• December 9, 2011
  • 09:35 AM
  • 1,322 views

Some Ground Rules for a Theory of Psychology

by Andrew Wilson in Notes from Two Scientific Psychologists

Add psychology to the listA fairly common response to our theory post was 'here's my theory, which is designed to replace and fix all the others'. However, it's more a symptom of the problem I was discussing than a solution for everyone to have their own entirely separate theory which doesn't talk to any other work in the field (see above). One of my personal goals in science is to not be that guy. I want to see cognitive science become more integrated, not more fragmented. We have also been ask........ Read more »

Clark, A., & Chalmers, D. (1998) The Extended Mind. Analysis, 58(1), 7-19. DOI: 10.1111/1467-8284.00096  

van Gelder, T. (1995) What might cognition be, if not computation?. The Journal of Philosophy, 92(7), 345-381. info:/

Warren, W. (1984) Perceiving affordances: Visual guidance of stair climbing. Journal of Experimental Psychology: Human Perception and Performance, 10(5), 683-703. DOI: 10.1037/0096-1523.10.5.683  

  • December 9, 2011
  • 08:51 AM
  • 740 views

The Brain's High School Spot

by Neuroskeptic in Neuroskeptic

It's been known for a long time that electrical stimulation of the brain's temporal lobe can sometimes evoke vivid memories.The famous neurosurgeon Wilder Penfield first noticed this effect as part of his pioneering stimulation experiments, but he believed that it was both uncommon and haphazard with any given stimulation able to evoke any memory, more or less at random.A new paper, however, says different. Philadelphia's Joshua Jacobs et al report that they found a spot in the left temporal lob........ Read more »

Jacobs J, Lega B, & Anderson C. (2011) Explaining How Brain Stimulation Can Evoke Memories. Journal of cognitive neuroscience. PMID: 22098266  

  • December 9, 2011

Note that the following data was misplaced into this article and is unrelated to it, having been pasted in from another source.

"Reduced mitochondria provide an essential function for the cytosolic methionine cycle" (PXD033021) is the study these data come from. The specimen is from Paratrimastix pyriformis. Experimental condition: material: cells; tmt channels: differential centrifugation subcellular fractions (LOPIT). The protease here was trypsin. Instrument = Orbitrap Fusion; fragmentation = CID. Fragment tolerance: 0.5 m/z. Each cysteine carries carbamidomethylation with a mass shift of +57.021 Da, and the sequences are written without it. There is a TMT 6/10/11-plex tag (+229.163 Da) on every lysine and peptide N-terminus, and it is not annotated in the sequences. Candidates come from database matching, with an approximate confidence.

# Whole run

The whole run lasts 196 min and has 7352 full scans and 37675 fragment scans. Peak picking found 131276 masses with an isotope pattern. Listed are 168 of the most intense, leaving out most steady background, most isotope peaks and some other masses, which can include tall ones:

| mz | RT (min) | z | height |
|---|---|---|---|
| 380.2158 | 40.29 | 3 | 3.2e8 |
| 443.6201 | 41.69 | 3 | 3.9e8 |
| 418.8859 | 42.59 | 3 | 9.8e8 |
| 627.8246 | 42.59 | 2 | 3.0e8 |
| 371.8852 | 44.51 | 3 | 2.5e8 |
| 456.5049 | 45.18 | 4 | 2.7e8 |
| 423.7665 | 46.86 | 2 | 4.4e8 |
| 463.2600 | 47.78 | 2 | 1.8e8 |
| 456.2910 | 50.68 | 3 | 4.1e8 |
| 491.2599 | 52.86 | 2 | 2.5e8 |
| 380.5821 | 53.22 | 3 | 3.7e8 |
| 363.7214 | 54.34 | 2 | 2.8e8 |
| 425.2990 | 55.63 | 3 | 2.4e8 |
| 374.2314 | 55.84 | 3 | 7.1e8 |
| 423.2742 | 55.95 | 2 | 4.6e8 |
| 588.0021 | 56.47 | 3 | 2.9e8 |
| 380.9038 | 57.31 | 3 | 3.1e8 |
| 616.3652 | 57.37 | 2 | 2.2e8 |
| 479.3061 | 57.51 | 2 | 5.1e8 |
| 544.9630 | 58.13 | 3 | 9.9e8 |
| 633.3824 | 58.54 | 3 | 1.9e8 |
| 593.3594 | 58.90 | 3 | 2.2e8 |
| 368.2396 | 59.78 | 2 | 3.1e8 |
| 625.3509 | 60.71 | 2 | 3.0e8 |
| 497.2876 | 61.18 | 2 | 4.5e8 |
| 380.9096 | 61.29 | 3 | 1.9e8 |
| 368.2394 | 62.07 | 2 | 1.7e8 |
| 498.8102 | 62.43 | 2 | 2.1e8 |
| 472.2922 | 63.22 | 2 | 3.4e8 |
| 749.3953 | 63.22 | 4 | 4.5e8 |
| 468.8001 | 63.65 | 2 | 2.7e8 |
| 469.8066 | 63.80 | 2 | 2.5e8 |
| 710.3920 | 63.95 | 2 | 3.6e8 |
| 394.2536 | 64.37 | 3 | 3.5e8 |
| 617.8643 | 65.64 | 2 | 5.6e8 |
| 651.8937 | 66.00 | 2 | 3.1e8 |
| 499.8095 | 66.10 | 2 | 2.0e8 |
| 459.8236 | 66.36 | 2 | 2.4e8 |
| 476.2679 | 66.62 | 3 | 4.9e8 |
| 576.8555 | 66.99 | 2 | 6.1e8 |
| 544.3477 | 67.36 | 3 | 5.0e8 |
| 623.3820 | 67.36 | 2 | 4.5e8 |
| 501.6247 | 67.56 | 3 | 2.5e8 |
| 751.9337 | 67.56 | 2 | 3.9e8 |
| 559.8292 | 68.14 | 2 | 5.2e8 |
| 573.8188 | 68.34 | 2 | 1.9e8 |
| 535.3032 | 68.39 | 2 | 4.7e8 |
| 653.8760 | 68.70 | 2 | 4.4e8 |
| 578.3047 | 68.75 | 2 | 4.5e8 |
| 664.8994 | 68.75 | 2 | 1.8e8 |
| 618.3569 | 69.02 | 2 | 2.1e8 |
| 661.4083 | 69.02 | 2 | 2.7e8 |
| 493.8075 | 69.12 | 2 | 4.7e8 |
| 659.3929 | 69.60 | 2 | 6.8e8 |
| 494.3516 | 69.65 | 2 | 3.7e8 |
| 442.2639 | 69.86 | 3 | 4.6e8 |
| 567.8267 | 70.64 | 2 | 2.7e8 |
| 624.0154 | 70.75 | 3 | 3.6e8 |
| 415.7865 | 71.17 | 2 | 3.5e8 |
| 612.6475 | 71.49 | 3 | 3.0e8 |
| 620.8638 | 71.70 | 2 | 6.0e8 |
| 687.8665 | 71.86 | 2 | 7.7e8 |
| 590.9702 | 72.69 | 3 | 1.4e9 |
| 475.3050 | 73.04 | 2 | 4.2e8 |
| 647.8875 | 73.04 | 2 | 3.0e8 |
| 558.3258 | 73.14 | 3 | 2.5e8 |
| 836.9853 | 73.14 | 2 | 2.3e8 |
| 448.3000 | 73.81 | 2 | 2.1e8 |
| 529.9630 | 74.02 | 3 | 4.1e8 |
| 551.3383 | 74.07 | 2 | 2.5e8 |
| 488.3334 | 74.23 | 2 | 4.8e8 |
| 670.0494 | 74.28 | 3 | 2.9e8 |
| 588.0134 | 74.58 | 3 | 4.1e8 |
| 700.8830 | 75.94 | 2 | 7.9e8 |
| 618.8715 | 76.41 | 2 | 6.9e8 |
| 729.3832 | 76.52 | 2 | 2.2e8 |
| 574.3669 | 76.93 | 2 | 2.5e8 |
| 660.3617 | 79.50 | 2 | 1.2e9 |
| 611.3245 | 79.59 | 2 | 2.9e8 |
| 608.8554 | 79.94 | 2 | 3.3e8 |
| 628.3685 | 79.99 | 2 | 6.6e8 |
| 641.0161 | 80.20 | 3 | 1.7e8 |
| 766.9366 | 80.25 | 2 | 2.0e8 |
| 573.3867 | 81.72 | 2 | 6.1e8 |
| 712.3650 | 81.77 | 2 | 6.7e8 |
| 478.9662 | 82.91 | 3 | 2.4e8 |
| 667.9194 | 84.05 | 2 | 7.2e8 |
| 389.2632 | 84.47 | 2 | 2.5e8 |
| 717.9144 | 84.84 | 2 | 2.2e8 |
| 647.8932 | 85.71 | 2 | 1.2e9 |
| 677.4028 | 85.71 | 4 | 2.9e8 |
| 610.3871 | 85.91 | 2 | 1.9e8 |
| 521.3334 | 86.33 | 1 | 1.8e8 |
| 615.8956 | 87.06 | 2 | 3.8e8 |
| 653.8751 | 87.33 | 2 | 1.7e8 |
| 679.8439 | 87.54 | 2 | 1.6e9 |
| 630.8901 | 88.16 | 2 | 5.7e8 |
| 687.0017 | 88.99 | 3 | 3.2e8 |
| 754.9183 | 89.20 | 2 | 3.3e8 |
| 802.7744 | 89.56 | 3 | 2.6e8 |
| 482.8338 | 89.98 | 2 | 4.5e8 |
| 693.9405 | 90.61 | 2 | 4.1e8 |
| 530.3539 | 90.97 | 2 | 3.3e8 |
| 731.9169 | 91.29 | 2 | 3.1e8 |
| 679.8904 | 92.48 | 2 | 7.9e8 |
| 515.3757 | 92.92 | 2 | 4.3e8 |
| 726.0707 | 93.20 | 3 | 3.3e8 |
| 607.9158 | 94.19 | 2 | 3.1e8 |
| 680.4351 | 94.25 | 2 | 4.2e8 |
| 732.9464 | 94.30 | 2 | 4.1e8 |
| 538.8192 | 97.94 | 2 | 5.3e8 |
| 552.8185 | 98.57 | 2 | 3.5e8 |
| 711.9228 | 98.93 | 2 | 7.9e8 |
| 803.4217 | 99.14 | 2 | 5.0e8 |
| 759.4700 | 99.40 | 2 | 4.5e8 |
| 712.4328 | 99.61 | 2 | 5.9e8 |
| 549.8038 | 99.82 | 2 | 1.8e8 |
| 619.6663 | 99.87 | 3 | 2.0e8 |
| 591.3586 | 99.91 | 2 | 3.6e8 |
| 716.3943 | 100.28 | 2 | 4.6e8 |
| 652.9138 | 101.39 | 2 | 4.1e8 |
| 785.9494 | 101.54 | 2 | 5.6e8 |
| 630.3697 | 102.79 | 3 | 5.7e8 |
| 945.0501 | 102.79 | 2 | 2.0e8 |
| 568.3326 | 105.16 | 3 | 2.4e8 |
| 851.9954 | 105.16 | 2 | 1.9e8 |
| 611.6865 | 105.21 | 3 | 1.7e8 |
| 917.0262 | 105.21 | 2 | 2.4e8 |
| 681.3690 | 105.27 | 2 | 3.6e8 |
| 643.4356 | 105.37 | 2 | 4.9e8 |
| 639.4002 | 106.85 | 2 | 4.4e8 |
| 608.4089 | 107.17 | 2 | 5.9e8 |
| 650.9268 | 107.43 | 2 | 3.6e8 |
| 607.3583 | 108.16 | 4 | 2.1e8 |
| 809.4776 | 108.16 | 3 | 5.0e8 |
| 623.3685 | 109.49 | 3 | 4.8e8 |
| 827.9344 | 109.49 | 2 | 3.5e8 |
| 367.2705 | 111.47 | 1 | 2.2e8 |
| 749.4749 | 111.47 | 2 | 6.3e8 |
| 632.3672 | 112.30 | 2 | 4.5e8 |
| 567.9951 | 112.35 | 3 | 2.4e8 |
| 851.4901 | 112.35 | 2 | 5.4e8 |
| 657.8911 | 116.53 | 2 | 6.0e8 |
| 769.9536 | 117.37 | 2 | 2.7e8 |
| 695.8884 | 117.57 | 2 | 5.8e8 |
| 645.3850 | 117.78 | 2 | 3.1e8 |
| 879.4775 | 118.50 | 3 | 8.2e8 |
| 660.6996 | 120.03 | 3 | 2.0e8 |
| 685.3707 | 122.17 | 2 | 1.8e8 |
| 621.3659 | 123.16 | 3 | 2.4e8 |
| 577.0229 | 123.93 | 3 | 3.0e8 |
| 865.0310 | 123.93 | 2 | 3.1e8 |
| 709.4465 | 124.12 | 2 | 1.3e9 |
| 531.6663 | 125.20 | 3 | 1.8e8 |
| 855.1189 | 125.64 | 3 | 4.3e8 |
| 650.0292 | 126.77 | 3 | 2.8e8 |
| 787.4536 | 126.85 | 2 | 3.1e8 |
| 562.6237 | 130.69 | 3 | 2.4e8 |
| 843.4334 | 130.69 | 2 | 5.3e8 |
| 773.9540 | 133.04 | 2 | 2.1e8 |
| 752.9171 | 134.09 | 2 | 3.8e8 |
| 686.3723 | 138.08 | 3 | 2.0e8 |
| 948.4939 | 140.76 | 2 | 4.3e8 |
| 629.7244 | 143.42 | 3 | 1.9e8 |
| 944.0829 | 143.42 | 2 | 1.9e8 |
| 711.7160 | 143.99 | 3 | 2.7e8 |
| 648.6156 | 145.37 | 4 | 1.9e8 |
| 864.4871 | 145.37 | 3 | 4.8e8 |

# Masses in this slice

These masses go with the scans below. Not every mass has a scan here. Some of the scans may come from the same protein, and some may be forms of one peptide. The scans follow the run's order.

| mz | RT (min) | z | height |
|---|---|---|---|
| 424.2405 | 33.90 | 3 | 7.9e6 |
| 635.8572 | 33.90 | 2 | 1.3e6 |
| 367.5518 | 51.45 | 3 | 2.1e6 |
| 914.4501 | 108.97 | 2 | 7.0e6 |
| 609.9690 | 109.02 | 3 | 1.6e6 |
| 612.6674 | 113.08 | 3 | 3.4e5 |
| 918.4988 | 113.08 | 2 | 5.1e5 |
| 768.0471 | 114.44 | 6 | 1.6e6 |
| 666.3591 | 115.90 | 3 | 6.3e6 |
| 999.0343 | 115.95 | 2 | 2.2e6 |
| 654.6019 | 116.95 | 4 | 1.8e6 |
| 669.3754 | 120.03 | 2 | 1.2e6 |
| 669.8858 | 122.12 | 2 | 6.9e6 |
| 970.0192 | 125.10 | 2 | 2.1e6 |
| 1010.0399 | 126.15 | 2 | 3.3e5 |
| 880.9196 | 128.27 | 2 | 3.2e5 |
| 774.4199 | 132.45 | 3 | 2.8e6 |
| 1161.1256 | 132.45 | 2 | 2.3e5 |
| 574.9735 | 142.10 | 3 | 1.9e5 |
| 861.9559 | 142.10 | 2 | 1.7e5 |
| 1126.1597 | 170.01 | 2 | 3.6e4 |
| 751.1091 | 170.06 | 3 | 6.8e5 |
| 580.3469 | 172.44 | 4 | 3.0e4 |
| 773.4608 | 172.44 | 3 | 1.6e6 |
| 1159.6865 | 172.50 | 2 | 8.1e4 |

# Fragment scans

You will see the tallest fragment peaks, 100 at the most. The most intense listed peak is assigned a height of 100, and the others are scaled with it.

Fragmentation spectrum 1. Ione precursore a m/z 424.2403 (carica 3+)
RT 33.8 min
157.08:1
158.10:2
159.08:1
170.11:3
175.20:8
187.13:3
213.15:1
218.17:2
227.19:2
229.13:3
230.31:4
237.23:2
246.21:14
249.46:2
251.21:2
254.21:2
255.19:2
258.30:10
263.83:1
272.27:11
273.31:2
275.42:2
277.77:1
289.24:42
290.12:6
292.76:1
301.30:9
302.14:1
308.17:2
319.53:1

• 05:16 AM
  • 1,967 views

Sword Swallowers, Belly Buttons and Flatulent Fish: the Ig Nobel prizes

by thesoftanonymous in the.soft.anonymous

In a world where high-speed neutrinos and melting ice caps hog the limelight, it’s sometimes nice to pay tribute to the sillier side of science. Because for every Einstein there’s a physicist trying to understand why toast always lands butter-side down; for every Darwin, a biologist who studies fish farts.... Read more »

Edgeworth R, Dalton BJ, & Parnell T. (1984) The Pitch Drop Experiment. European Journal of Physics, 198-200. info:/

Maguire EA, Gadian DG, Johnsrude IS, Good CD, Ashburner J, Frackowiak RS, & Frith CD. (2000) Navigation-related structural change in the hippocampi of taxi drivers. Proceedings of the National Academy of Sciences of the United States of America, 97(8), 4398-403. PMID: 10716738  

Stack, S., & Gundlach, J. (1992) The Effect of Country Music on Suicide. Social Forces, 71(1), 211. DOI: 10.2307/2579974  

Wilson B, Batty RS, & Dill LM. (2004) Pacific and Atlantic herring produce burst pulse sounds. Proceedings. Biological sciences / The Royal Society. PMID: 15101430  

Witcombe B, & Meyer D. (2006) Sword swallowing and its side effects. BMJ (Clinical research ed.), 333(7582), 1285-7. PMID: 17185708